Roberts Quigley Among Leaders

By Sports NetworkAugust 25, 2005, 4:00 pm
2005 Jeld-Wen TraditionALOHA, Ore. -- Dana Quigley fired a 5-under-par 67 to grab a share of the lead after the opening round of the JELD-WEN Tradition, the fifth and final major of the season.
Quigley was joined at the top of the leaderboard on the South Course at The Reserve Vineyards & Golf Club by John Harris, Loren Roberts and D.A. Weibring.
Allen Doyle, who shared second place here last year, carded a 4-under-par 68. He was tied one shot behind the leaders with Walter Hall, Mark Johnson, Mark McCumber and R.W. Eaks.
Weibring got off to a hot start with birdies on the first and third. After three straight pars, the 52-year-old moved to 3 under with a birdie on the par-3 seventh.
The three-time winner on the Champions Tour dropped a shot on the ninth and then ran off three consecutive pars from the 10th. Weibring birdied each of his last three holes to share the lead.
Quigley, whose ironman streak ended when he missed the Senior British Open, stumbled to a bogey on the par-3 second. He got that stroke back with a birdie on the par-5 sixth.
The 10-time winner on the Champions Tour moved into red figures with a birdie on the 11th.
Quigley, who played with Weibring, came back two holes later with his third birdie of the round. He birdied the par-5 15th to move to minus-3. The 58-year-old eagled the par-5 closing hole from 45 feet out to grab a share of the lead.
'Seemed like 25 feet. I must be putting well,' joked Quigley about the putt's length. 'When you see a guy playing well, it tends to get you stirred up to play well. We didn't spend much of the day looking for balls or seeing clubs being slammed to the ground.'
Harris, the least known of the four leaders, got off to a hot start with birdies on one and three. He moved to minus-3 with a birdie on the fifth.
The 53-year-old parred his next eight holes before sinking a birdie try on the par-3 14th. He came right back to birdie 15 before parring his last three holes.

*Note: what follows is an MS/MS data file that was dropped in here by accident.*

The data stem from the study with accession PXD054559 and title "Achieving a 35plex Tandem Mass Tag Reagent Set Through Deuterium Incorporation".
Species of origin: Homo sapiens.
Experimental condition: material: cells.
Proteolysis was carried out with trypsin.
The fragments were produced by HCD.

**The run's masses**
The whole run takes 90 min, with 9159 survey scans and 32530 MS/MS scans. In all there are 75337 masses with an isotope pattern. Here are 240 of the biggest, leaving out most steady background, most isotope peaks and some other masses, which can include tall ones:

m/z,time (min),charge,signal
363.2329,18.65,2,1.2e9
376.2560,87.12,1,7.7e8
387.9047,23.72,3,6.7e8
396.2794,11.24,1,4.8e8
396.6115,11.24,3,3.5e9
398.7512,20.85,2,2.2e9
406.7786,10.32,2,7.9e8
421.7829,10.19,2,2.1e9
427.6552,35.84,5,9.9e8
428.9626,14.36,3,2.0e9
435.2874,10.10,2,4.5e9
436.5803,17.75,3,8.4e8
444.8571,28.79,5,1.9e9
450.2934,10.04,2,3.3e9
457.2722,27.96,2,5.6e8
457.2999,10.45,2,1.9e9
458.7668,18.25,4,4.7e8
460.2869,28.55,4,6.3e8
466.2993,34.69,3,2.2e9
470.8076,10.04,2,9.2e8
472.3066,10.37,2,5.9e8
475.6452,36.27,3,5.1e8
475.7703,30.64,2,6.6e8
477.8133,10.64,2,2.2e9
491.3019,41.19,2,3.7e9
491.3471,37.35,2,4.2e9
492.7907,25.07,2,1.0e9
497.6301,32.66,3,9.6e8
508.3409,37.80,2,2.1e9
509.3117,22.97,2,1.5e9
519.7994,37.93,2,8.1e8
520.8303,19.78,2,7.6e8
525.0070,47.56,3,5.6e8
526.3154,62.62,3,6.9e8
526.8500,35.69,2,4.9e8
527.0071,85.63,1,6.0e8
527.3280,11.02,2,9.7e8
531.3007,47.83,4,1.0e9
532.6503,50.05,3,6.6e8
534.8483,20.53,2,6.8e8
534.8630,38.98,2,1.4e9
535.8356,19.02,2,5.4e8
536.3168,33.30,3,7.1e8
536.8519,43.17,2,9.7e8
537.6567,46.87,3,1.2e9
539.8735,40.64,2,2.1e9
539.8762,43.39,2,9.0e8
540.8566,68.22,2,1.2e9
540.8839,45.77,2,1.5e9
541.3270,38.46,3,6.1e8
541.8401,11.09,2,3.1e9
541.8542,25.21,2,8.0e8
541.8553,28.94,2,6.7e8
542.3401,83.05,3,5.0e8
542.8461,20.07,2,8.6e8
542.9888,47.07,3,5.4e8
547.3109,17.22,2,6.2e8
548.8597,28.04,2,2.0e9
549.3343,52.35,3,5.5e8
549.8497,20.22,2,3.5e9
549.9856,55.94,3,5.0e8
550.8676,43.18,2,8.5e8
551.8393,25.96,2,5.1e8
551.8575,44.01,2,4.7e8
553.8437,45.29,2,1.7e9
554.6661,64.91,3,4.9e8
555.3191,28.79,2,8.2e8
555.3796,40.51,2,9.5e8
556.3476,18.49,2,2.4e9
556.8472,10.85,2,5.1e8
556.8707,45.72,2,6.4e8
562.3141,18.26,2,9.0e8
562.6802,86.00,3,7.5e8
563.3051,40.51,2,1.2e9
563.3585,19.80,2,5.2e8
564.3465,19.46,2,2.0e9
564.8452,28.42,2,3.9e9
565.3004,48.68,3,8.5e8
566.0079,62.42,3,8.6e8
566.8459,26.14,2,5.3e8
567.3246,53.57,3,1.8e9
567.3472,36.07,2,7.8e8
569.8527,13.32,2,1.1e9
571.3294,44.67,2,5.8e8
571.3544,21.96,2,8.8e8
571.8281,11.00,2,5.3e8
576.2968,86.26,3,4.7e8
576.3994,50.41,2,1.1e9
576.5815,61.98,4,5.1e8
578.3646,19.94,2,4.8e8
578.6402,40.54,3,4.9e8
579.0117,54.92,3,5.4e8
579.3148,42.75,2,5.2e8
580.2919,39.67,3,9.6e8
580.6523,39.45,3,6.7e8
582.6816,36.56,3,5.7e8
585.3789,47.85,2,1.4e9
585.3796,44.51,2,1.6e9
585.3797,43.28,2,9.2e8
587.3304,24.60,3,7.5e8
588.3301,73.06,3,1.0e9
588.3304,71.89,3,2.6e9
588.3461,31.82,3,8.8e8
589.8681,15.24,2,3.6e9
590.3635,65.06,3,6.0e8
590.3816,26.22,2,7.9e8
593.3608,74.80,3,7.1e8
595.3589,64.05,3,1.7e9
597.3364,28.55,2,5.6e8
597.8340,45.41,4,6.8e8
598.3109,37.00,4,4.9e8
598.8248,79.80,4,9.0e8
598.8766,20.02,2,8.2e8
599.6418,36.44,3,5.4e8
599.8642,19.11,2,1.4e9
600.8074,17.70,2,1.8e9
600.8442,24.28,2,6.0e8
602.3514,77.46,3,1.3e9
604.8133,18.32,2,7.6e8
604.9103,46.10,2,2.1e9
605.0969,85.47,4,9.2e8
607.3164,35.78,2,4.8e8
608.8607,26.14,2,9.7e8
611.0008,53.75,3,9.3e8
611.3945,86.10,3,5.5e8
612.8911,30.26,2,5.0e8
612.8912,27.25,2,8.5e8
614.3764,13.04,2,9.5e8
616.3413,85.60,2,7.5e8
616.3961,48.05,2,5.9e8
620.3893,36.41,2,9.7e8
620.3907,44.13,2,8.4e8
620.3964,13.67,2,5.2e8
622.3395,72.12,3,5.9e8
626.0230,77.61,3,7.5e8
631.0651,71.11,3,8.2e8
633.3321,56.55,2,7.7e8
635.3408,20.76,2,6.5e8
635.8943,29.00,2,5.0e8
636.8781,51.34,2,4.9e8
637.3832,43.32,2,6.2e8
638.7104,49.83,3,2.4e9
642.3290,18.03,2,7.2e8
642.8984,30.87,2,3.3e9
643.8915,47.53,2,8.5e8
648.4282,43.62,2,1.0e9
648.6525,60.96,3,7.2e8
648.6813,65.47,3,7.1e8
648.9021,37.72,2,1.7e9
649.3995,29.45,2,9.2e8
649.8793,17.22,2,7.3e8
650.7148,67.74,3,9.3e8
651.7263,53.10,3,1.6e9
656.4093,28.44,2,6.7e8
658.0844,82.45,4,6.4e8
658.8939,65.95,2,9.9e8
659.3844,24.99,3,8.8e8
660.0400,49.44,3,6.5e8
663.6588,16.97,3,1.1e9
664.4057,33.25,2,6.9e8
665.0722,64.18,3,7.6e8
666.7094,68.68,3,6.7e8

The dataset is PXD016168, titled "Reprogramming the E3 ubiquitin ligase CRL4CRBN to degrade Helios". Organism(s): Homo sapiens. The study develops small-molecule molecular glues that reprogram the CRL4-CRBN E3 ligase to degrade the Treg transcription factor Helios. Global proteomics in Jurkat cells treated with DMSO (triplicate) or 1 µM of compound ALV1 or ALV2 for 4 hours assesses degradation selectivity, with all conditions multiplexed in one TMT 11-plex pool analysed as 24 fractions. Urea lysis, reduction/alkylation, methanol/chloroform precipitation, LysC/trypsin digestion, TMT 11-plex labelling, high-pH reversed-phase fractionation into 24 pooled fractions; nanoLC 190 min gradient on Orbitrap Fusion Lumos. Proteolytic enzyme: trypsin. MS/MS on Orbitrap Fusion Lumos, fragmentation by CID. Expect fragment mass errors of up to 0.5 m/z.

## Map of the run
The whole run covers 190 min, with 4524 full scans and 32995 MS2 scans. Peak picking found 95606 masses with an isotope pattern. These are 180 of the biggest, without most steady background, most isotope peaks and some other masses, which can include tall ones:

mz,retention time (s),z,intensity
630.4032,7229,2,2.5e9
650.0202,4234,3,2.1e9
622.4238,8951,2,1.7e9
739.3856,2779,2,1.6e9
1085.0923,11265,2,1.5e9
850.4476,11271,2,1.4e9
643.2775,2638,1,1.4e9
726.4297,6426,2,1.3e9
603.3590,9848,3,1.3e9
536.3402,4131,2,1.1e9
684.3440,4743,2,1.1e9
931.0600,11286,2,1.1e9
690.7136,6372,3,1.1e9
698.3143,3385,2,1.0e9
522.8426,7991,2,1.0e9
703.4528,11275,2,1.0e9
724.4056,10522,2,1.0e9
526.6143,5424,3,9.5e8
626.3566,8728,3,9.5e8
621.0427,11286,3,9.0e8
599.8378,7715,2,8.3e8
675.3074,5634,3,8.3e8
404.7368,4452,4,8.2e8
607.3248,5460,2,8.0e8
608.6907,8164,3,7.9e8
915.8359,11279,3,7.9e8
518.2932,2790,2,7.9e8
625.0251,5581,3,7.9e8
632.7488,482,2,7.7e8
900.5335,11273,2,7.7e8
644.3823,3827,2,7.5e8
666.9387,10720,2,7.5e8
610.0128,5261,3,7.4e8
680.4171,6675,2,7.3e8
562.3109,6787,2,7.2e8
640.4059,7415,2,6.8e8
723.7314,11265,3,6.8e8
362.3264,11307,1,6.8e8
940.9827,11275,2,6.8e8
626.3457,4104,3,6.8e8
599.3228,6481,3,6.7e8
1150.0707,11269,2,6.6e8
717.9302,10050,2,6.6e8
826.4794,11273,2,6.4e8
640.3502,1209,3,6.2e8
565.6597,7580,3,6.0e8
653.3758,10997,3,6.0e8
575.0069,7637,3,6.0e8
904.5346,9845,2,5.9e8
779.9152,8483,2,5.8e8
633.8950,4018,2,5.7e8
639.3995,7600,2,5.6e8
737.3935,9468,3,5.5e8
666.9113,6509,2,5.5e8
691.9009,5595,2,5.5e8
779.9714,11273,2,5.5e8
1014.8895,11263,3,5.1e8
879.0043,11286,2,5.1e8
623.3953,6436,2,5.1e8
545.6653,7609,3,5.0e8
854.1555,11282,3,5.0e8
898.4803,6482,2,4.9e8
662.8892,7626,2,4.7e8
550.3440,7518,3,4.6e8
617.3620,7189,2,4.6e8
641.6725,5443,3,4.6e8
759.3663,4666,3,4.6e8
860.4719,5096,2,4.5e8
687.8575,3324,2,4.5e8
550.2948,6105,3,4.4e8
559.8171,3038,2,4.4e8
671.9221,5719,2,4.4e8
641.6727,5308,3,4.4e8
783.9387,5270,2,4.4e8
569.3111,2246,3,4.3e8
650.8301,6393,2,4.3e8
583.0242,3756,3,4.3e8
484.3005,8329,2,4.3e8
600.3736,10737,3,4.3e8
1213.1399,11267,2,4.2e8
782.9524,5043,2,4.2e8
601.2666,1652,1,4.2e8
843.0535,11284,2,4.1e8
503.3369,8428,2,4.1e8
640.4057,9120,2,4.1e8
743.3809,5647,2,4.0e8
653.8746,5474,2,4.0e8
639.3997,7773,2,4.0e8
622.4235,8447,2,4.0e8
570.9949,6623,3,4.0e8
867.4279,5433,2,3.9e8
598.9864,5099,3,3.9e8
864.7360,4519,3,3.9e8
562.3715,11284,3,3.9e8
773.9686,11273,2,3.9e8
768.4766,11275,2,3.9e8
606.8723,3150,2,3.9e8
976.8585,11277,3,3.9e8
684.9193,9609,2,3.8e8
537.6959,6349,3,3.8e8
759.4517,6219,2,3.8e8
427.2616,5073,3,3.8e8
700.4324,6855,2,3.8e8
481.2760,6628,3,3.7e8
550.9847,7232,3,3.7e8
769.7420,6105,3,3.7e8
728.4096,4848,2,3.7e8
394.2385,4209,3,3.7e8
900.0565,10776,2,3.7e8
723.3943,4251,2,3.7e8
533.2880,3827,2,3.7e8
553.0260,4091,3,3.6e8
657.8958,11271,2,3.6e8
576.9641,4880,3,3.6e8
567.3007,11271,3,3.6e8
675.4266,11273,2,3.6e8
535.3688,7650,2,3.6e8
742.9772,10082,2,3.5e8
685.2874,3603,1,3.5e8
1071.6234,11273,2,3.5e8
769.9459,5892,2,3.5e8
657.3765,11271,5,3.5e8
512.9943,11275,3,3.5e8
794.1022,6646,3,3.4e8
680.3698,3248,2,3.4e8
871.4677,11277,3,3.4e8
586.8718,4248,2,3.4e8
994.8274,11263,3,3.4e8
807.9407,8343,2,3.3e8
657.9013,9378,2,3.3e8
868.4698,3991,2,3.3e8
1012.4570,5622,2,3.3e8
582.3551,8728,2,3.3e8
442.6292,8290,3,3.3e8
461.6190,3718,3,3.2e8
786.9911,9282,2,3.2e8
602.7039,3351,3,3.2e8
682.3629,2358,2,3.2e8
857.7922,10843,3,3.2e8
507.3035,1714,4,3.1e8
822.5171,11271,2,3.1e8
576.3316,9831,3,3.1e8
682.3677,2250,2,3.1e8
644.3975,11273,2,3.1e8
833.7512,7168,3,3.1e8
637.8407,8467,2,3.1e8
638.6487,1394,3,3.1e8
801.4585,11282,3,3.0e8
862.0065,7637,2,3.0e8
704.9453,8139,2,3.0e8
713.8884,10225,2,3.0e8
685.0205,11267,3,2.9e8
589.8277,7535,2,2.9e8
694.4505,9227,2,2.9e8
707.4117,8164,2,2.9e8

'I need to take advantage of it and play all the way through,' said Harris, who tied for third in Seattle last week. 'But it's a nice start
Roberts, playing in just his third Champions Tour event after turning 50 in late June, opened with a birdie on No. 1. He slipped to a bogey at the next.
The eight-time winner on the PGA Tour came right back with a birdie at the third. Roberts made it two straight with a birdie on four. He moved to minus-3 with a birdie at the fifth.
Roberts then birdied the seventh. After seven straight pars, he birdied 15 and 16 to get to minus-6. However, he dropped a shot at the par-4 17th to drop back into a share of the lead.
Gil Morgan, a two-time winner of this event, opened with a 3-under 69. He was tied for 10th by Dave Barr, Tom Jenkins and Bruce Summerhays.
Graham Marsh, the 1999 Tradition winner, is one stroke further back at minus-2 and stands alongside 1999 runner-up Larry Nelson, Don Pooley, John Jacobs, Dave Stockton and 2001 champion Doug Tewell.
Defending champion Craig Stadler is tied for 34th after opening with an even-par round of 72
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    Some stories stick with you longer than others. First time you get to do a feature. First time you meet a sports legend (it was Allen Iverson for me). Seeing a championship isn’t bad, either. Been there, done that. Lawnmower museum on the east coast of England, tsunami survivors in California, re-connecting Al Geiberger with his lost 59 tape, all good, but no story or environment has stuck with me like going to Attica Correctional Facility in 2013 to tell the story of Valentino Dixon.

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